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Re: WIP: cross column correlation ...

From: Bruce Momjian <bruce(at)momjian(dot)us>
To: Robert Haas <robertmhaas(at)gmail(dot)com>
Cc: PostgreSQL - Hans-Jürgen Schönig <postgres(at)cybertec(dot)at>, pgsql-hackers Hackers <pgsql-hackers(at)postgresql(dot)org>, Boszormenyi Zoltan <zb(at)cybertec(dot)at>
Subject: Re: WIP: cross column correlation ...
Date: 2011-02-23 22:40:00
Message-ID: 201102232240.p1NMe0x19604@momjian.us (view raw or flat)
Thread:
Lists: pgsql-hackers
Robert Haas wrote:
> 2011/2/23 PostgreSQL - Hans-J?rgen Sch?nig <postgres(at)cybertec(dot)at>:
> > i thought there was an agreement that we don't want planner hints?
> 
> Well, I want them.  I think some other people do, too.  Whether those
> people are more numerous than than the people who don't want them, and
> how much that matters either way, is another question.  I don't want
> to have to use them very often, but I like to have an out when I get
> desperate.
> 
> > as tom pointed out - many broken queries come out of some query generator where even the design to make the design is broken by design.
> > personally i like query generators as long as other people use them ... telling people that this is the wrong way to go is actually financing my holiday next week ... ;). ?in general - hibernate and stuff like that is a no-go.
> >
> > personally i like the type of planner hints oleg and teodor came up with - i think we should do more of those hooks they are using but hiding it in some syntax is not a good idea.
> > it does not change the query and it still gives a lot of room to toy around. it looks like a compromise.
> >
> > however, oleg's contrib module does not fix the core problem of cross column statistics because a hint is usually static but you want flexible selectivity.
> 
> IIRC, what Teodor and Oleg did was a contrib module that excluded a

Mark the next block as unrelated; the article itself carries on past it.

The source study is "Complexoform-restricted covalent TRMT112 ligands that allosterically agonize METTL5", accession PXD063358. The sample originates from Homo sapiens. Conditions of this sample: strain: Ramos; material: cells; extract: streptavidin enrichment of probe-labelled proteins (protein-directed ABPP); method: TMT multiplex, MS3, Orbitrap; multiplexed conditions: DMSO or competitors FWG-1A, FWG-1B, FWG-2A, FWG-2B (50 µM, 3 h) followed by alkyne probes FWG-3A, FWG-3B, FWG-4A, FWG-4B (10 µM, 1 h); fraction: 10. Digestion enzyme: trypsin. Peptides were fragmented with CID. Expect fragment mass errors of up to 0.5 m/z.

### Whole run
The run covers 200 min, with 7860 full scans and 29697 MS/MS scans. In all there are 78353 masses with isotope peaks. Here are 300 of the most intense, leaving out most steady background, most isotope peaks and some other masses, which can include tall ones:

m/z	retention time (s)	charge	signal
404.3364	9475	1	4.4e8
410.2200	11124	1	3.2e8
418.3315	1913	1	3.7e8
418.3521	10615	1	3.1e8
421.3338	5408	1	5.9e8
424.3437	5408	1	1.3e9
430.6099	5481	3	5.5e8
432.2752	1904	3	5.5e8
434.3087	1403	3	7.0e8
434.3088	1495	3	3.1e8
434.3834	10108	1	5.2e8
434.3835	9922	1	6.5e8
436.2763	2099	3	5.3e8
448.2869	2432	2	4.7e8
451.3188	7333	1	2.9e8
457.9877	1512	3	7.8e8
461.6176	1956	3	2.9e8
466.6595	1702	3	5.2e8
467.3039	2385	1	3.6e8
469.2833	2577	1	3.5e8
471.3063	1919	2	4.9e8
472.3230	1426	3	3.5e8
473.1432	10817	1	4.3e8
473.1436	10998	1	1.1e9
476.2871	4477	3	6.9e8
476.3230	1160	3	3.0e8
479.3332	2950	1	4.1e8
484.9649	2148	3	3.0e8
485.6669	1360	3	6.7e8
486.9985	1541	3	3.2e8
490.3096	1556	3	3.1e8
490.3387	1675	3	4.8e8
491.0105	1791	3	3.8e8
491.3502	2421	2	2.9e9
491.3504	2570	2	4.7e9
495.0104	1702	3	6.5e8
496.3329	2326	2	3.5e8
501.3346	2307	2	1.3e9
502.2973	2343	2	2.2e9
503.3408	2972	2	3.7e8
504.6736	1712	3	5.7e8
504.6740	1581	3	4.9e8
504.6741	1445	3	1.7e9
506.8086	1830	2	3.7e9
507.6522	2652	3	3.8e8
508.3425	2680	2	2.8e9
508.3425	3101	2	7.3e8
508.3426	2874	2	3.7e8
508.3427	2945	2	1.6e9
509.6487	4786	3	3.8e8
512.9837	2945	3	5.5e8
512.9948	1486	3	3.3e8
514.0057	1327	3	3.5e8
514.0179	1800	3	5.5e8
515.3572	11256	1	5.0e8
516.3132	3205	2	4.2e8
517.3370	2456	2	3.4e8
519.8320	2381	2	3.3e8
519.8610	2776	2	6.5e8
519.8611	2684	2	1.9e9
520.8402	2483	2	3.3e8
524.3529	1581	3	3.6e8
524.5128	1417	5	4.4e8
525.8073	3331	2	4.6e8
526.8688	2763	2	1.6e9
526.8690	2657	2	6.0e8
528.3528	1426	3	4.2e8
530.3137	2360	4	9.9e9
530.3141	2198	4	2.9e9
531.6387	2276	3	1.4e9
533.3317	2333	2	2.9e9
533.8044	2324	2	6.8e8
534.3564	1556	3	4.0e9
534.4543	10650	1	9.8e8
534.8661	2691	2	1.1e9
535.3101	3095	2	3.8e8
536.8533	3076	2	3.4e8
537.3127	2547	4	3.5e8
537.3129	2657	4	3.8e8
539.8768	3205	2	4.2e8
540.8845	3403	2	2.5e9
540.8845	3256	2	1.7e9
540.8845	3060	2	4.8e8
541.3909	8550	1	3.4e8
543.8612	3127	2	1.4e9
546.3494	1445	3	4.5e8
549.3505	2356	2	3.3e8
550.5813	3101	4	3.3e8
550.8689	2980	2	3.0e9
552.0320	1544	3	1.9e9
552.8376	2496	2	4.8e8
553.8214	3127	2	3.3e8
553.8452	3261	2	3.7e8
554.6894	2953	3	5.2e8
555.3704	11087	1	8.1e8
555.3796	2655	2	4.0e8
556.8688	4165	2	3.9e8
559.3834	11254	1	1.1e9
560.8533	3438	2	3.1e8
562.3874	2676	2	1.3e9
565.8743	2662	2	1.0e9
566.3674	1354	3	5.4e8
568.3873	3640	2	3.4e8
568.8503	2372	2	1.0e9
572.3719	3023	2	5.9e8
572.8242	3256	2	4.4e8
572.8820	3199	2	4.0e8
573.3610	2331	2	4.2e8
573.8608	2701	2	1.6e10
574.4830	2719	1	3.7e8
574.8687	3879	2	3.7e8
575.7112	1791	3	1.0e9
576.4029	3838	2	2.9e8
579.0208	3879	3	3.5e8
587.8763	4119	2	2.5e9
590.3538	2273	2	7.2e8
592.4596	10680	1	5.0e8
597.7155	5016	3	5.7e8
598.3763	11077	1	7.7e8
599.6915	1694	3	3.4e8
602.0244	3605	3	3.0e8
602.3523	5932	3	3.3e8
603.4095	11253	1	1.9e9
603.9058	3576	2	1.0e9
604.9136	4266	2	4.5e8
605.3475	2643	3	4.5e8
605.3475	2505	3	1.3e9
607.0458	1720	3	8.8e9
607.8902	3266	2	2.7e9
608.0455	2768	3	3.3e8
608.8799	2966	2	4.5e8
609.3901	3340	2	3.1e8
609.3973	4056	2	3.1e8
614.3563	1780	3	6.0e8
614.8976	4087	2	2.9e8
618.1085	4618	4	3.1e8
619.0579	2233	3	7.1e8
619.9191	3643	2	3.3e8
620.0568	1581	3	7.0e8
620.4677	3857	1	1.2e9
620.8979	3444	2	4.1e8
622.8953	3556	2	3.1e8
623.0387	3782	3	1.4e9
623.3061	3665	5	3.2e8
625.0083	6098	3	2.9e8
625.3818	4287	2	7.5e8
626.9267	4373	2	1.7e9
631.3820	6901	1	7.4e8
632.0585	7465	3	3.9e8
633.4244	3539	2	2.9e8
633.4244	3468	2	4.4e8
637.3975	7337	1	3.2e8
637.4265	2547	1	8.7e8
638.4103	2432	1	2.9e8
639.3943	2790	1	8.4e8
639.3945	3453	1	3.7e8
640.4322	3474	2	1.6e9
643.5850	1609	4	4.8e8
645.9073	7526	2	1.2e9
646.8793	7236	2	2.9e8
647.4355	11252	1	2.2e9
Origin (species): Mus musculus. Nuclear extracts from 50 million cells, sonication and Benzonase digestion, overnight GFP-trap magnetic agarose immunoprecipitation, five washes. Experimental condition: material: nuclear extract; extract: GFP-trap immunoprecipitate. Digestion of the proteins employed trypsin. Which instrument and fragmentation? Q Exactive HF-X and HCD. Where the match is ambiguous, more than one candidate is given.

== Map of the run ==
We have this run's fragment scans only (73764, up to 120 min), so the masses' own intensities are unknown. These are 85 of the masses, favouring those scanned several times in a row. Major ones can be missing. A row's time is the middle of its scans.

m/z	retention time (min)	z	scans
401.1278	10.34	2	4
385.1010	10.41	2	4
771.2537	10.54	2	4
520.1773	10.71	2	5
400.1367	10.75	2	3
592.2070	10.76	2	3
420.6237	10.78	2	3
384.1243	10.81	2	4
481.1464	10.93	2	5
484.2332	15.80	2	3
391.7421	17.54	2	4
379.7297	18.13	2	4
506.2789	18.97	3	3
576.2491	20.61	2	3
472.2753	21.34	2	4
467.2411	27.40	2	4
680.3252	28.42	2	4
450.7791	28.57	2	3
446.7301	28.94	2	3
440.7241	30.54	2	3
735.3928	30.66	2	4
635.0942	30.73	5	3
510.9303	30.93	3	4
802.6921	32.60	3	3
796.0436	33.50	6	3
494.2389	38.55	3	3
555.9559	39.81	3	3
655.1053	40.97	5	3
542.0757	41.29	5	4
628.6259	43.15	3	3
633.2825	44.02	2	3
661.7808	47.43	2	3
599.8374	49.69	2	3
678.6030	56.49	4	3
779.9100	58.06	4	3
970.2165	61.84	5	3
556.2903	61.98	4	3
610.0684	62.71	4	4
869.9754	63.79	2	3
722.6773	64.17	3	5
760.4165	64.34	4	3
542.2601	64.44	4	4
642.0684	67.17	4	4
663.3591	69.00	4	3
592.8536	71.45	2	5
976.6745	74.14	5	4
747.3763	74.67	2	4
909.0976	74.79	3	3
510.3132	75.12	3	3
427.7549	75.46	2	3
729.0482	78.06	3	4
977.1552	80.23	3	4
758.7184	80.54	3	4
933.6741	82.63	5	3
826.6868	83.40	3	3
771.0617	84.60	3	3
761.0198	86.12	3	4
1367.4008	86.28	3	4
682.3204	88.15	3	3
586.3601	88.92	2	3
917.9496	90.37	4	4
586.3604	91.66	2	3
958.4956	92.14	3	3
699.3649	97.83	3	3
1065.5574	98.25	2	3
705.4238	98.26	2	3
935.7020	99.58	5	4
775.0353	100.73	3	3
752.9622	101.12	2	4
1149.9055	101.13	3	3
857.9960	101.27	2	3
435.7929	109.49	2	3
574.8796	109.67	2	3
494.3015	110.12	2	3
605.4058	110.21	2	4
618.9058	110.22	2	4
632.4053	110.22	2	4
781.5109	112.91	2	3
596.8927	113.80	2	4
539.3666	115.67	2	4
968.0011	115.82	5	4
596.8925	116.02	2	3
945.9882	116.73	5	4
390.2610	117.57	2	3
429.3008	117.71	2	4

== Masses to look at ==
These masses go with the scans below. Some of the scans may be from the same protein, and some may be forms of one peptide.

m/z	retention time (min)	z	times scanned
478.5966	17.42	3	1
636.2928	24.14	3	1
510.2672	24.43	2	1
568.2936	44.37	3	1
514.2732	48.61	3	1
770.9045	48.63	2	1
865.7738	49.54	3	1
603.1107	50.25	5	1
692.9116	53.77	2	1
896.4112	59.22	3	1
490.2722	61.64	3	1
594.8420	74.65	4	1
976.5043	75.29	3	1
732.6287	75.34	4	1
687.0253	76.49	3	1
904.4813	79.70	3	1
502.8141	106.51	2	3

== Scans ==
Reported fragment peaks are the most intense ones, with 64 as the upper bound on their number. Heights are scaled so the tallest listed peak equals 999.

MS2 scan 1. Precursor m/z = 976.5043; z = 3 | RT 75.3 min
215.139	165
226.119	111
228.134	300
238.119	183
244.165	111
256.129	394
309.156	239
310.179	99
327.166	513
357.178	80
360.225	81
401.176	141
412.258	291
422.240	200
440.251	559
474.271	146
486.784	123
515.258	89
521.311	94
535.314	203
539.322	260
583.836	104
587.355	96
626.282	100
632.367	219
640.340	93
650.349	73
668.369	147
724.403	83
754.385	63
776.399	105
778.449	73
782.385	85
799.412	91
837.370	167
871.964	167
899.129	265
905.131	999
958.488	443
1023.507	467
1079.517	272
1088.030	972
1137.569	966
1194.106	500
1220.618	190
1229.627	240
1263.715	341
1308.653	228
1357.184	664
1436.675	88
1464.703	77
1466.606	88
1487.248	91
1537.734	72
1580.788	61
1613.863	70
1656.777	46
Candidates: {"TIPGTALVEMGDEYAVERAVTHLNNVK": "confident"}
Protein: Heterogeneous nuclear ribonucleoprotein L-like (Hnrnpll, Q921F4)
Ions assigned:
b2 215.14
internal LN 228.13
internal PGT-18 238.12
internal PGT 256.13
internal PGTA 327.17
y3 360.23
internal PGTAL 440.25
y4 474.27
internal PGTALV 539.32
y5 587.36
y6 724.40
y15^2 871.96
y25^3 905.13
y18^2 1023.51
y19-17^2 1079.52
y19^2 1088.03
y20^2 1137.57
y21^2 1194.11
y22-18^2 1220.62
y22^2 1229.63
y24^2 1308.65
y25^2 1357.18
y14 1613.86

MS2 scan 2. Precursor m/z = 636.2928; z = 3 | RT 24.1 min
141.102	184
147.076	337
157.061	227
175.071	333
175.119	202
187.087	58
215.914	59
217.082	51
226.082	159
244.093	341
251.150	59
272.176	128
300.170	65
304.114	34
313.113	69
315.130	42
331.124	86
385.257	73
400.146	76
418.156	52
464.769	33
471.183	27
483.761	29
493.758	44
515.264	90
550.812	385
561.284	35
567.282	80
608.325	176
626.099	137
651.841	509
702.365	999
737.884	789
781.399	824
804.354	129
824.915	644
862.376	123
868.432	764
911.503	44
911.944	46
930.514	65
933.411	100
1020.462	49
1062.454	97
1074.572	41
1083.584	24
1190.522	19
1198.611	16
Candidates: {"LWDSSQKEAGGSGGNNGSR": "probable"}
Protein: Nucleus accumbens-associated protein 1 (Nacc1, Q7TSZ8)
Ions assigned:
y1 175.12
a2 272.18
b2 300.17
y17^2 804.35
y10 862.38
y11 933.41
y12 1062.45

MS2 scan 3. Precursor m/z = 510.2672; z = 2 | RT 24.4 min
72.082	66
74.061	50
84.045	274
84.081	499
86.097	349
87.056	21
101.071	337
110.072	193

> certain index from consideration based on a GUC.  That to me is a
> little more hacky than just wiring the selectivity estimate.  You're
> going to need to set that just before each query that needs it, and
> reset it afterwards, so it's actually worse than just decorating the
> queries, IMHO.  Also, I haven't run into any actual problems in the
> field that would be solved by this approach, though I am sure others
> have.  IME, most bad query plans are caused by either incorrect
> estimates of selectivity, or wrongheaded notions about what's likely
> to be cached.  If we could find a way, automated or manual, of
> providing the planner some better information about the facts of life
> in those areas, I think we'd be way better off.  I'm open to ideas
> about what the best way to do that is.

For me the key is finding a way to get that information to the planner
so all queries can benefit, not just the queries we decorate.

-- 
  Bruce Momjian  <bruce(at)momjian(dot)us>        http://momjian.us
  EnterpriseDB                             http://enterprisedb.com

  + It's impossible for everything to be true. +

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